Suppose you want to avoid harm during a tornado. In that case, you should get a plan and an emergency kit ready, monitor the weather closely, know where to take shelter indoors and out, and wear protective gear, especially a sturdy helmet, at all times. 

Every year, tornadoes strike various parts of the United States, wreaking havoc with their high winds and leveling buildings in their wake. 

December tornadoes can cause severe damage, despite their low frequency (12-15%) compared to early June (90-100%). Death toll from the 2021 tornado season is at 103, with hundreds more injured and billions in property damage. It was in December that the worst of the epidemic hit. 

There is no foolproof way to be safe during a tornado, as stated by the National Oceanic and Atmospheric Administration (NOAA) external symbol. An unlikely event like a tornado needs to be treated carefully. Extremely powerful EF5 tornadoes (those with wind speeds of 200 MPH or more) are exceptionally rare, but they can destroy practically any home and anyone inside it. In Moore, Oklahoma, on May 20, 2013, the United States experienced its final catastrophic EF5 tornado after more than eight years. As a rule, tornadoes are substantially less intense. If you make the necessary preparations, you can survive a tornado. Here are three critical pieces of advice to ensure the safety of you and your loved ones

Always Have Backup Plan

If you want to survive a tornado, you should stock up on the following supplies: 

  • Keep up with the newest emergency weather updates by stocking fresh batteries and a battery-operated TV, radio, or internet-enabled device. 
  • A safe place for you and your loved ones, people with special needs, and even your pets to take cover in the event of a tornado. 
  • Packing an emergency supply (including water, non-perishable food, and medication) 
  • Extensive contact details are included in this document. 

Stay Aware Of Weather Conditions

It’s important to teach your kids about tornadoes, the difference between a watch and a warning, the county or parish they live in (warnings are often issued by county or parish), and the characteristics of a safe refuge, such as your home or their school.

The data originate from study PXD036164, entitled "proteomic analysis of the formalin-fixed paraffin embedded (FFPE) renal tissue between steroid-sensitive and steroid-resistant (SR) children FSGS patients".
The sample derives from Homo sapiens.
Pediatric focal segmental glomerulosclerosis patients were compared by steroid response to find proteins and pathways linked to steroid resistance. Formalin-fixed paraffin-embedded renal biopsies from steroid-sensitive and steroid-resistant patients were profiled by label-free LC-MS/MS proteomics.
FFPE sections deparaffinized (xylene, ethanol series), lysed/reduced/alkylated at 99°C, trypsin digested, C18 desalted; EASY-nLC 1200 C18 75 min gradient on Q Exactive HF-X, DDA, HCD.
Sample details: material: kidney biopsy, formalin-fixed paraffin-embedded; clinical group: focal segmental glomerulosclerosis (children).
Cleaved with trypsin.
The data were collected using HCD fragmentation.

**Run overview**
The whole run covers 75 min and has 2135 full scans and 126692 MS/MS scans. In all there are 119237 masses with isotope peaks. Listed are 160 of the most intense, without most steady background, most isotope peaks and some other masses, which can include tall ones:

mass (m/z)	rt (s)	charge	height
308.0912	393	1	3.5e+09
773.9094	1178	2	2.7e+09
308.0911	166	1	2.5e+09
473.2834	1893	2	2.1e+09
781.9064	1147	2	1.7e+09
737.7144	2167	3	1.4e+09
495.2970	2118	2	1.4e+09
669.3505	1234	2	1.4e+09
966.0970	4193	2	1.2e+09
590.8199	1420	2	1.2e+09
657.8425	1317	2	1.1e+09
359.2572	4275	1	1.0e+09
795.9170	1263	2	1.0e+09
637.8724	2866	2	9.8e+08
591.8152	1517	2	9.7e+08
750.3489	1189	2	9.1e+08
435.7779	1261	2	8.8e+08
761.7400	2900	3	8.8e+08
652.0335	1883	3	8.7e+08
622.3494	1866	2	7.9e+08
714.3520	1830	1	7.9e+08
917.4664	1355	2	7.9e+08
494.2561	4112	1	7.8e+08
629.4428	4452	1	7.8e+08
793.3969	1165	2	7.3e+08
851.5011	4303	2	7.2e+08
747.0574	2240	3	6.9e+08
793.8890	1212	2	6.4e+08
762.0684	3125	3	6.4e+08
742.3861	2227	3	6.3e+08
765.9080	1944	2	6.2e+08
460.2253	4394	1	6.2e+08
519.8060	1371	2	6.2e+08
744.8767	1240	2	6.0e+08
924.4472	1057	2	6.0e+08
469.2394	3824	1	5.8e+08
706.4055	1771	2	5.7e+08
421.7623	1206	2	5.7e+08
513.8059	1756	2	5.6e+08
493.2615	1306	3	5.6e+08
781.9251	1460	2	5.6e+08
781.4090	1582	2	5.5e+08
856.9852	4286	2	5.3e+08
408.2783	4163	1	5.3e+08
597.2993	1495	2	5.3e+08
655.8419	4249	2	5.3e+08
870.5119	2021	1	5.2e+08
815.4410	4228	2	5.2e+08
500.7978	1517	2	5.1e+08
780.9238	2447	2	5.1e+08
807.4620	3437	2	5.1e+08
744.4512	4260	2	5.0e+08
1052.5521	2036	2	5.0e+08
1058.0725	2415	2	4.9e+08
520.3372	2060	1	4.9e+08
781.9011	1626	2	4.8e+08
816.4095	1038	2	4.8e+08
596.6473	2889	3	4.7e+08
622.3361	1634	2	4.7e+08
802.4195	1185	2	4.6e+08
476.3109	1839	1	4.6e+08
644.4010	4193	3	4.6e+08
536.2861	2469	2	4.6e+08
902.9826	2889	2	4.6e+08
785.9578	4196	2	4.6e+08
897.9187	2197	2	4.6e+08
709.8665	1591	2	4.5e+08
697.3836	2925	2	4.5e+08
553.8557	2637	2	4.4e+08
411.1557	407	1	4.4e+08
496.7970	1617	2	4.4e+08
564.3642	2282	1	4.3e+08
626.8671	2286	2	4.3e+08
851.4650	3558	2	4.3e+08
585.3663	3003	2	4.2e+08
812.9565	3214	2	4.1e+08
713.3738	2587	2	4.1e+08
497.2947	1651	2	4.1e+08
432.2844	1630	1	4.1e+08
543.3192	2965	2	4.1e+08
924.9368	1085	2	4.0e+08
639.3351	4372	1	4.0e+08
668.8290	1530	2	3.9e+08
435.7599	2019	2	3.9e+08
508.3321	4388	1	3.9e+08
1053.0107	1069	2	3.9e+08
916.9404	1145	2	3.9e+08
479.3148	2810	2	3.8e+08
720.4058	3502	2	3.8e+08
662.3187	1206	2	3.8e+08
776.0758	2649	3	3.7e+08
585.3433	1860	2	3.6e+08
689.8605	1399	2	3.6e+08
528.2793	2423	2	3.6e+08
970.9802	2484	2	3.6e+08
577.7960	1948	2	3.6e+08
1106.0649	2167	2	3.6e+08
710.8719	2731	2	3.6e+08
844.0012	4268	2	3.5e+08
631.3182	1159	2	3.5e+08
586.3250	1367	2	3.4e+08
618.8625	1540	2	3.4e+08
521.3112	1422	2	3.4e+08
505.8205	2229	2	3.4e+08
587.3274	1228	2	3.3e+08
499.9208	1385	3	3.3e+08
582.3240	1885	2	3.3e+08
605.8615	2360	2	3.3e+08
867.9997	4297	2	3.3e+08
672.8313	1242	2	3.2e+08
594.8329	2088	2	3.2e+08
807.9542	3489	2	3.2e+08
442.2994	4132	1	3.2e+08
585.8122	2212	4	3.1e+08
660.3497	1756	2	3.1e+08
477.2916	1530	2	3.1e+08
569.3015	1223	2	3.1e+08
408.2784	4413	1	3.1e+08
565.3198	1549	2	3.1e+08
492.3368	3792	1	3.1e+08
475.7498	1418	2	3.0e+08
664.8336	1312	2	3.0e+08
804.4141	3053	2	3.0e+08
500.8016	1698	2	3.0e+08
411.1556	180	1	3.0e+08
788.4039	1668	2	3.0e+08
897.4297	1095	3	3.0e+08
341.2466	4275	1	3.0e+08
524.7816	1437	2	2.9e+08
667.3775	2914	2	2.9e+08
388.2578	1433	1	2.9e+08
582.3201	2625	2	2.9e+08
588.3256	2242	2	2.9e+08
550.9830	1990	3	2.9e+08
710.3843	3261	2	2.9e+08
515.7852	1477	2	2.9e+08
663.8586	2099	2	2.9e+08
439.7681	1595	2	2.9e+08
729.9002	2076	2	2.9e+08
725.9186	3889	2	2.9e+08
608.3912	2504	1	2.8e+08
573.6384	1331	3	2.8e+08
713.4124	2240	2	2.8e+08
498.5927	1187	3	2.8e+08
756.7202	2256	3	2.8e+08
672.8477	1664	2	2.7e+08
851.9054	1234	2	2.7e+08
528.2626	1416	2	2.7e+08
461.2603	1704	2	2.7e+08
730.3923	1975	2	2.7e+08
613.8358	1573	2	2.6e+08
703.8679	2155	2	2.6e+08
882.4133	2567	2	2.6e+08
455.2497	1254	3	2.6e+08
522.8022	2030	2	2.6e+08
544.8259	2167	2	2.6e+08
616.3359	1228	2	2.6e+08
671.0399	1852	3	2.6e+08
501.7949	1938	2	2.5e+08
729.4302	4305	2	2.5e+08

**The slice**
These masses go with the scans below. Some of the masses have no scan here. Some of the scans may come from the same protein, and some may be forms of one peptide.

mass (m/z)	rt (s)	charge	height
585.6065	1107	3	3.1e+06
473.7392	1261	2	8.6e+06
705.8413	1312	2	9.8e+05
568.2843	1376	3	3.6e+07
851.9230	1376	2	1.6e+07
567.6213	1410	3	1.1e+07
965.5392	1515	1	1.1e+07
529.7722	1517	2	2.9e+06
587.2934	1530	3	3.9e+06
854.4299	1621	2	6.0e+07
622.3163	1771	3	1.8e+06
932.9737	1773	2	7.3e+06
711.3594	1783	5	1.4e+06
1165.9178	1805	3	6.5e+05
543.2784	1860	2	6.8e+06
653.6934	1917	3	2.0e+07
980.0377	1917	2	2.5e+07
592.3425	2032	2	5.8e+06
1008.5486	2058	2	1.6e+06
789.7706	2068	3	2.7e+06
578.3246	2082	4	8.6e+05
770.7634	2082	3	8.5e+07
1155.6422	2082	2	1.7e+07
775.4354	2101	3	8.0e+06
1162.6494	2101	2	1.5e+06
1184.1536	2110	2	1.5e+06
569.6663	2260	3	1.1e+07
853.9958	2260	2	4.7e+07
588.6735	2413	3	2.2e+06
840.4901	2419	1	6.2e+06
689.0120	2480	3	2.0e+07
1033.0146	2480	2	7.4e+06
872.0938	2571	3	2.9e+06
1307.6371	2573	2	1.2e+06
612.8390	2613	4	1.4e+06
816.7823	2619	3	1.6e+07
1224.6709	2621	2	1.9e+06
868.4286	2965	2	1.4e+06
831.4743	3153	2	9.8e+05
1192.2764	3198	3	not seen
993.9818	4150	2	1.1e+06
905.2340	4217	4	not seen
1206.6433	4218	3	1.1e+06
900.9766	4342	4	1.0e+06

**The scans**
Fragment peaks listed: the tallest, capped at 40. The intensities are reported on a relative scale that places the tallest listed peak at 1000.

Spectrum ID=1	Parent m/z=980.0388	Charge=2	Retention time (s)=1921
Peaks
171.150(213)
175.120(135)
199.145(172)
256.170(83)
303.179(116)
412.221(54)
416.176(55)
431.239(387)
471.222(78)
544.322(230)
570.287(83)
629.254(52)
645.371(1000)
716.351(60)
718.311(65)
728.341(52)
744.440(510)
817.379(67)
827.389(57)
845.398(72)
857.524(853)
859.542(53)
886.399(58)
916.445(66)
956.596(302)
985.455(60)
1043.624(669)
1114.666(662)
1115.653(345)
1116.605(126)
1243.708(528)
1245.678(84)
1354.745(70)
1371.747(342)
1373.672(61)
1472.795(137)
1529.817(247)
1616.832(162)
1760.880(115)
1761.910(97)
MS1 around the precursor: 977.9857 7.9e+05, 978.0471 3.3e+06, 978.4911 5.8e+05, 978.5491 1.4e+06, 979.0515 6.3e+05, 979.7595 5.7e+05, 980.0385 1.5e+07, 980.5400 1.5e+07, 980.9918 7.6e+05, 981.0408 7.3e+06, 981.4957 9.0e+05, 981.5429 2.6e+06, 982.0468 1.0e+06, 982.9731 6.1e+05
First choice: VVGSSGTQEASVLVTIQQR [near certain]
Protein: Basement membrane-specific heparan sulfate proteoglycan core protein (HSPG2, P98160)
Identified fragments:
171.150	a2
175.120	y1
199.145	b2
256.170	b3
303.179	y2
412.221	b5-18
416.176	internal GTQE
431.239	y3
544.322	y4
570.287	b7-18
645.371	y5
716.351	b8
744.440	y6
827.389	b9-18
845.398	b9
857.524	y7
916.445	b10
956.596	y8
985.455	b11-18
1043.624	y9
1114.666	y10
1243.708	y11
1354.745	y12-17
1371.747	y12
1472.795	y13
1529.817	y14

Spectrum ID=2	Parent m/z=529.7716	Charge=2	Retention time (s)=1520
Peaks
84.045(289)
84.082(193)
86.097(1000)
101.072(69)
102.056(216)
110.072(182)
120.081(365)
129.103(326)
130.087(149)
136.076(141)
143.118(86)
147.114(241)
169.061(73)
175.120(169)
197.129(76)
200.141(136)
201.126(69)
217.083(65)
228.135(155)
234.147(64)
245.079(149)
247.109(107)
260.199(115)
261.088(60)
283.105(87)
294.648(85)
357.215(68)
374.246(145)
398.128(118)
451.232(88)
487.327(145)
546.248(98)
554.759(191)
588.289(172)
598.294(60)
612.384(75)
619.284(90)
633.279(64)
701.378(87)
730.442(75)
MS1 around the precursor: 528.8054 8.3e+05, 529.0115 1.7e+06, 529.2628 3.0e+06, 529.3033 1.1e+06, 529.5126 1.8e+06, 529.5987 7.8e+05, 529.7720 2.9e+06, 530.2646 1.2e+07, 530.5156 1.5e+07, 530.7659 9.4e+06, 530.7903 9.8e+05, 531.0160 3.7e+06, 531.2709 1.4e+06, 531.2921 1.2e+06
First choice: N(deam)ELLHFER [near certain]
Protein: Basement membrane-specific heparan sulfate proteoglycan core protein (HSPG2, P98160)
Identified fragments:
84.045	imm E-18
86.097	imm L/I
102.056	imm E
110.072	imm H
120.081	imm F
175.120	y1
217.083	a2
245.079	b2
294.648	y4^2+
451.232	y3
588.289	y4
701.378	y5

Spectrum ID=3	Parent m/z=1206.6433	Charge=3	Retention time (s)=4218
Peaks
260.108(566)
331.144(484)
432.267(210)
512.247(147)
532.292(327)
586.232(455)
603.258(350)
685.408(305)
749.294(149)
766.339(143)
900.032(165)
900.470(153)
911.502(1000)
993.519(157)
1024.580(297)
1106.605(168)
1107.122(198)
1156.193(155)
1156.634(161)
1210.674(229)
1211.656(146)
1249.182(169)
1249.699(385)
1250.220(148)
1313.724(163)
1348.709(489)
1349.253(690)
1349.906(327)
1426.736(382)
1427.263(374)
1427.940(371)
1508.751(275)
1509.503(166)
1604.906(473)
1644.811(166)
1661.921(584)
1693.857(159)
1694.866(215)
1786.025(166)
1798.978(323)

Keep an Eye on the Forecast

Pay close attention to shifting weather conditions in your neighborhood to keep yourself and your loved ones safe during a tornado. Apps like Accurate Weather Forecast would help. When thunderstorms are in the forecast, it’s a good idea to keep an ear to the ground by listening to local radio and television stations or an NOAA weather radio station. In the case of some twisters, there is just no time for a warning before they make landfall. Tornadoes may be imminent if the following weather conditions persist: 

  • Smog or a greenish sky 
  • A massive, foreboding cloud that is settling relatively close to the ground 
  • Punitive hail 
  • A loud rumble, like that of an approaching freight train. 

Take shelter immediately if you experience any of these, and keep your radio or TV tuned to local stations, an NOAA weather radio station, or the internet for updates. 

Know Where You May Take Refuge

Injuries and deaths during a tornado are typically caused by falling and flying debris. Nothing is entirely safe from a tornado, but certain areas are far less at risk than others. 

  • Meet in the cellar or a ground-level place with no windows (bathroom, closet, center hallway). 
  • Do not take refuge in a room with windows if at all feasible. 
  • Crawl under something solid for more cover (a heavy table or workbench). Use a blanket, sleeping bag, or mattress to keep warm. Make use of whatever is at hand to keep your noggin safe.
  • Leave the mobile home immediately. 

You should seek refuge in a nearby building, ideally one with a basement, if you are currently outside or in a mobile home. Don’t try to outrun a tornado in your car; instead, seek shelter in the nearest sturdy structure. 

There is no way to predict the severity of a tornado until it makes landfall, so it’s essential to monitor the weather prediction closely, especially if severe thunderstorms are in the forecast. Your home and family should be tornado-ready. When everyone in the house (or the neighborhood) knows where to go in an emergency, it’s much simpler to evacuate swiftly. Adhering to these guidelines will significantly increase your chances of avoiding harm.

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